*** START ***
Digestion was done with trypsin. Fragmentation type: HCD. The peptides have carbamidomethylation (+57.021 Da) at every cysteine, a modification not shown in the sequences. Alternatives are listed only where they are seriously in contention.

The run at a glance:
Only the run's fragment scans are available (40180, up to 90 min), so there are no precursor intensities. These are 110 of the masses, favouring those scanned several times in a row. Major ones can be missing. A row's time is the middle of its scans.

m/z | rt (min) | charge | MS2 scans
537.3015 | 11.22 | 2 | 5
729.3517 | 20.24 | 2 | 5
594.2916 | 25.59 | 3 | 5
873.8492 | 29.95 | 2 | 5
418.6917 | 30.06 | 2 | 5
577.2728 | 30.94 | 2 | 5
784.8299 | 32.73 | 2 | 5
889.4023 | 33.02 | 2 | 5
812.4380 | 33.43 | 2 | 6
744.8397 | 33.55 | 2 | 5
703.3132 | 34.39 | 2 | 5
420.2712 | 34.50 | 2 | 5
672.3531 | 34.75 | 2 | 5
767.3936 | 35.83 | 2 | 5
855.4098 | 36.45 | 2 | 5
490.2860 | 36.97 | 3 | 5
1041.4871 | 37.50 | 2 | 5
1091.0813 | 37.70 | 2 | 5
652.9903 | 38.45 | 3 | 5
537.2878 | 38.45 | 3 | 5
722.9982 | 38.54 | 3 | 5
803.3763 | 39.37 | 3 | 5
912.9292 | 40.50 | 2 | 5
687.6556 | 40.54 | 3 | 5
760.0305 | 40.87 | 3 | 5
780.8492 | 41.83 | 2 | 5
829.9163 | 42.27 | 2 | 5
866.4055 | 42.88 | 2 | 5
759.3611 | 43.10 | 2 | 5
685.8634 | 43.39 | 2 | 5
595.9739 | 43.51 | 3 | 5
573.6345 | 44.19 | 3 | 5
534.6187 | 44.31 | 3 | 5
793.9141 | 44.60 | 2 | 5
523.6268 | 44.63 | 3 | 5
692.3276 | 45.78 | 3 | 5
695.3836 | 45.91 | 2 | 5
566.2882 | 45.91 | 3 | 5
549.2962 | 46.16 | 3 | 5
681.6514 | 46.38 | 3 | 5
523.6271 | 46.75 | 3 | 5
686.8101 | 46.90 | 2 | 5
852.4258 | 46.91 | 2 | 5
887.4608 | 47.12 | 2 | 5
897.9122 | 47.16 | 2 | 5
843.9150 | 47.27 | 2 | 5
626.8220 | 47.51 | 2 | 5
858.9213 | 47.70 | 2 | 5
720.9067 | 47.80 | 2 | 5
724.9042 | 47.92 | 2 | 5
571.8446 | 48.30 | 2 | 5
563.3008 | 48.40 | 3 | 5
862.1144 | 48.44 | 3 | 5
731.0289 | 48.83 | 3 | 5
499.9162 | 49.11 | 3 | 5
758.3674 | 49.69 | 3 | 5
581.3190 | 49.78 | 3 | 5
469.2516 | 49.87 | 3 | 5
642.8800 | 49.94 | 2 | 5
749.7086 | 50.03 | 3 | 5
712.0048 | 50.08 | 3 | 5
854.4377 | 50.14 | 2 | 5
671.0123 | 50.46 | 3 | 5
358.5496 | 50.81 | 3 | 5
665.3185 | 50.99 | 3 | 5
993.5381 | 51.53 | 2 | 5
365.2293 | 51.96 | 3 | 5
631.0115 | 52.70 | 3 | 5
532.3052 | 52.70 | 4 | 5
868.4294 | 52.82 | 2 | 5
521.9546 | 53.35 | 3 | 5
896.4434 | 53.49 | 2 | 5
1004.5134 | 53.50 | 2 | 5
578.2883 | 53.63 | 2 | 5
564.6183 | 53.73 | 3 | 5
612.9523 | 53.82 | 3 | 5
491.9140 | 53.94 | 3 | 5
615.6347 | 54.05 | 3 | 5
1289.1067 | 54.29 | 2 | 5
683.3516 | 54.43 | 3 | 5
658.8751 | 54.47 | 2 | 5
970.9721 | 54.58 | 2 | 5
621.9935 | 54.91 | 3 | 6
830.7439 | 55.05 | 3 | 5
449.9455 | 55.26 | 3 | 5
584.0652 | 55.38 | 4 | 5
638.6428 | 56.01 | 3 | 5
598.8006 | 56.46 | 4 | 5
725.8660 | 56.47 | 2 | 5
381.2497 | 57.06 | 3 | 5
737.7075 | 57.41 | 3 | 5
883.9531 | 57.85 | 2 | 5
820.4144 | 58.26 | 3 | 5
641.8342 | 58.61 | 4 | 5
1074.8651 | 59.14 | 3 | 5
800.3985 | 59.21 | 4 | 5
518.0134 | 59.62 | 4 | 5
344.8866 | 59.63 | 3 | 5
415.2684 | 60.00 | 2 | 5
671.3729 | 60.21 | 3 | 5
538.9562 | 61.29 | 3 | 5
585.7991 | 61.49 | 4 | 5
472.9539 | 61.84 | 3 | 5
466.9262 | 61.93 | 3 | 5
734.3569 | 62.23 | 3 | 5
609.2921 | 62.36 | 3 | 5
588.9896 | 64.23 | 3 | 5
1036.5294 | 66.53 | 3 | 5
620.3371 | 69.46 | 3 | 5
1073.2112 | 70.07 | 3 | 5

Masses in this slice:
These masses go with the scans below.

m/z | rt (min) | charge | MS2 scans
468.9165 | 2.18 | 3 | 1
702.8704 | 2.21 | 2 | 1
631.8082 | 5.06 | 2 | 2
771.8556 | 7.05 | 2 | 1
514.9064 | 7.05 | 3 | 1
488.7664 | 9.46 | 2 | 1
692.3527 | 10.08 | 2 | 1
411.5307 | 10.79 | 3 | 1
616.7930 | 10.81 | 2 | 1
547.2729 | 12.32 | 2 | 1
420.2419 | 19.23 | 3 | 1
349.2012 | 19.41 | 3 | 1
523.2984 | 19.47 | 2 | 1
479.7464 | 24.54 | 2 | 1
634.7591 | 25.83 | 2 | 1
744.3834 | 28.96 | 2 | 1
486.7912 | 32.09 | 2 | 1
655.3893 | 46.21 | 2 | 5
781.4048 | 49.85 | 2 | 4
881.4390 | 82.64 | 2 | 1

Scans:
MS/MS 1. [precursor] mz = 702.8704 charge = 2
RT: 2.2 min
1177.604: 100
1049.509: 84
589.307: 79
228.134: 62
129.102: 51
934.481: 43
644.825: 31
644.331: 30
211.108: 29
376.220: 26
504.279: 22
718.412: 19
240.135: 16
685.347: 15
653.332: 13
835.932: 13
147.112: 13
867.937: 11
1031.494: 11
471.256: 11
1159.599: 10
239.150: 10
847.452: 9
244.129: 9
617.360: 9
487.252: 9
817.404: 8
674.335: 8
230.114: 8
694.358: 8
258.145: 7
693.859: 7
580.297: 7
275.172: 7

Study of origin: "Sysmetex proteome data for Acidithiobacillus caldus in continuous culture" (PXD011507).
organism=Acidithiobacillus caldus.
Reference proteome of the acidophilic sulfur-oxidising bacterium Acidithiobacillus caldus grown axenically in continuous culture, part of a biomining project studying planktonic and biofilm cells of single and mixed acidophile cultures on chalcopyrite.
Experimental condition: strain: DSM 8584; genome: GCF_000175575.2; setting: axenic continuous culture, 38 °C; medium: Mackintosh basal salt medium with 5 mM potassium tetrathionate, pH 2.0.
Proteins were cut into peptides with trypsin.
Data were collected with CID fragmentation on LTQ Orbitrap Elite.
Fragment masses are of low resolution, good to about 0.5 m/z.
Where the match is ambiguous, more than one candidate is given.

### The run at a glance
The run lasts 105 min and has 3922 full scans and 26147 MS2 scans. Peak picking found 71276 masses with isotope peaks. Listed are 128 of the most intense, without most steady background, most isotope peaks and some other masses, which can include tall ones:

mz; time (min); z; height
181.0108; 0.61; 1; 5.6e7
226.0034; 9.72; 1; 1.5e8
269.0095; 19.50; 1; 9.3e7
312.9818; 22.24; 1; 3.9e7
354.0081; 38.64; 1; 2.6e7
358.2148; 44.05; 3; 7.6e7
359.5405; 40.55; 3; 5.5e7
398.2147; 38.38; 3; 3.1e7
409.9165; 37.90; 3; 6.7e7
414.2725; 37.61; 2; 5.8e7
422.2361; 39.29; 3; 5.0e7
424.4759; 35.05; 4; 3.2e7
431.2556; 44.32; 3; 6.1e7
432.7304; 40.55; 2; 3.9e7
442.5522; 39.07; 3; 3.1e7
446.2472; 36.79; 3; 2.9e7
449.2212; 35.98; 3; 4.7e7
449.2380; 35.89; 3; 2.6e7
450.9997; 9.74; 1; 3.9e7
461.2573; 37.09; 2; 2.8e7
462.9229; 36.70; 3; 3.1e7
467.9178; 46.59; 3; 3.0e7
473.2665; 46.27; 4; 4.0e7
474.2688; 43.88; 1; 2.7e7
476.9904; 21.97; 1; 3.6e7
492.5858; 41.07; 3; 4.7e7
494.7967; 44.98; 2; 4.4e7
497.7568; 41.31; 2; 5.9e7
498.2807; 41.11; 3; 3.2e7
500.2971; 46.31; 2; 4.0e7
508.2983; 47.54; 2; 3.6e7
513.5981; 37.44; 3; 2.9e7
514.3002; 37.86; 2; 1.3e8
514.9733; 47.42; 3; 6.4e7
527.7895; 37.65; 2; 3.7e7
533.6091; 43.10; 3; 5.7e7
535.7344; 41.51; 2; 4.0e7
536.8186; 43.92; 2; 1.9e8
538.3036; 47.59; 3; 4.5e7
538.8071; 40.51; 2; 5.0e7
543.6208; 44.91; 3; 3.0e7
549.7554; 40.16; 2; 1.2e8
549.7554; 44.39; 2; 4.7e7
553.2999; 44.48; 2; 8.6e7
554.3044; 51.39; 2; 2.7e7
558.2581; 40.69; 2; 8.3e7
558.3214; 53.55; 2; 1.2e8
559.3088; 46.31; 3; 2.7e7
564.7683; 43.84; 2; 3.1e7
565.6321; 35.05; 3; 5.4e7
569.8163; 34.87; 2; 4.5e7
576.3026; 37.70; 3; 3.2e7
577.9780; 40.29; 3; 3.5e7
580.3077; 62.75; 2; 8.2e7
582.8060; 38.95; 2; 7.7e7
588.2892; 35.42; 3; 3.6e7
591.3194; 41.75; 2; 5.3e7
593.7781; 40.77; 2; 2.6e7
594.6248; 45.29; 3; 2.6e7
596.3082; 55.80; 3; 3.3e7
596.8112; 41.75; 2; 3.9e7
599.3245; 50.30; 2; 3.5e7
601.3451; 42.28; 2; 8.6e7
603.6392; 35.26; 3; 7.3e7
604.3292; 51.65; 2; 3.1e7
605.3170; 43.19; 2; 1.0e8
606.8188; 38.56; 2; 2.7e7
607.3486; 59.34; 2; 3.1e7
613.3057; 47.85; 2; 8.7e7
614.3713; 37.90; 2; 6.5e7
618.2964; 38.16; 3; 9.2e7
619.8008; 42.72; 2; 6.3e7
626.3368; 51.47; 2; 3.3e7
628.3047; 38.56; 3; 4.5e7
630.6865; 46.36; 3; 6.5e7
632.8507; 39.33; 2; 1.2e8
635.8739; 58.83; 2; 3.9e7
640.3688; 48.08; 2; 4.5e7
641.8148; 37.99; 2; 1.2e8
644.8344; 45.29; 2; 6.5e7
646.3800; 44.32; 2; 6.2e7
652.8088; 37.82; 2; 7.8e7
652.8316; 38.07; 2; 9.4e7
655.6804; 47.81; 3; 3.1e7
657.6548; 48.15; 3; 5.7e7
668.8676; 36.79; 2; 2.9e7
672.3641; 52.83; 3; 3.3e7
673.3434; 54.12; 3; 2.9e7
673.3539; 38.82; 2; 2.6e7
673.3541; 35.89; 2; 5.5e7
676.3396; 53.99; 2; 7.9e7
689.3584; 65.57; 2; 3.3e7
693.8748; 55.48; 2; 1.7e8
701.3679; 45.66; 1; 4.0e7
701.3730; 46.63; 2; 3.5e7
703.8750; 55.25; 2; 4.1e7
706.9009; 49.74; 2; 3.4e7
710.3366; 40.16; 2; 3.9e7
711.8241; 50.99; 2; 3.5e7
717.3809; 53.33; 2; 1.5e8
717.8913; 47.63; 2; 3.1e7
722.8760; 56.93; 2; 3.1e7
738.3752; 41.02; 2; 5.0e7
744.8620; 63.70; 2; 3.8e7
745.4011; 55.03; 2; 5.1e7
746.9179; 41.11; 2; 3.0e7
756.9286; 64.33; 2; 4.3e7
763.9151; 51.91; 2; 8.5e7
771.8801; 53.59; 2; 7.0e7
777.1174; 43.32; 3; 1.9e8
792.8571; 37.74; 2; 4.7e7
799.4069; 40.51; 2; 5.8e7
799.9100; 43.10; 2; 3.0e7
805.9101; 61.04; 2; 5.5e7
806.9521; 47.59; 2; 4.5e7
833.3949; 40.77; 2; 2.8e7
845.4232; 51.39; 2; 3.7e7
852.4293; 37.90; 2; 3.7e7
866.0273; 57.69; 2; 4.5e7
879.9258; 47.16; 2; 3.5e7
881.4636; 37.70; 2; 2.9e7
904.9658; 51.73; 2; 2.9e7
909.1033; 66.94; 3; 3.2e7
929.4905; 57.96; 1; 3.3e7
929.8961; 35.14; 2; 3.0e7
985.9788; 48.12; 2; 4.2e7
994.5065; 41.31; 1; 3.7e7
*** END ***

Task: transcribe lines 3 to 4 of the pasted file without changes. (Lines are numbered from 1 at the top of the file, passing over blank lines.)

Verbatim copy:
Only the run's fragment scans are available (40180, up to 90 min), so there are no precursor intensities. These are 110 of the masses, favouring those scanned several times in a row. Major ones can be missing. A row's time is the middle of its scans.

m/z | rt (min) | charge | MS2 scans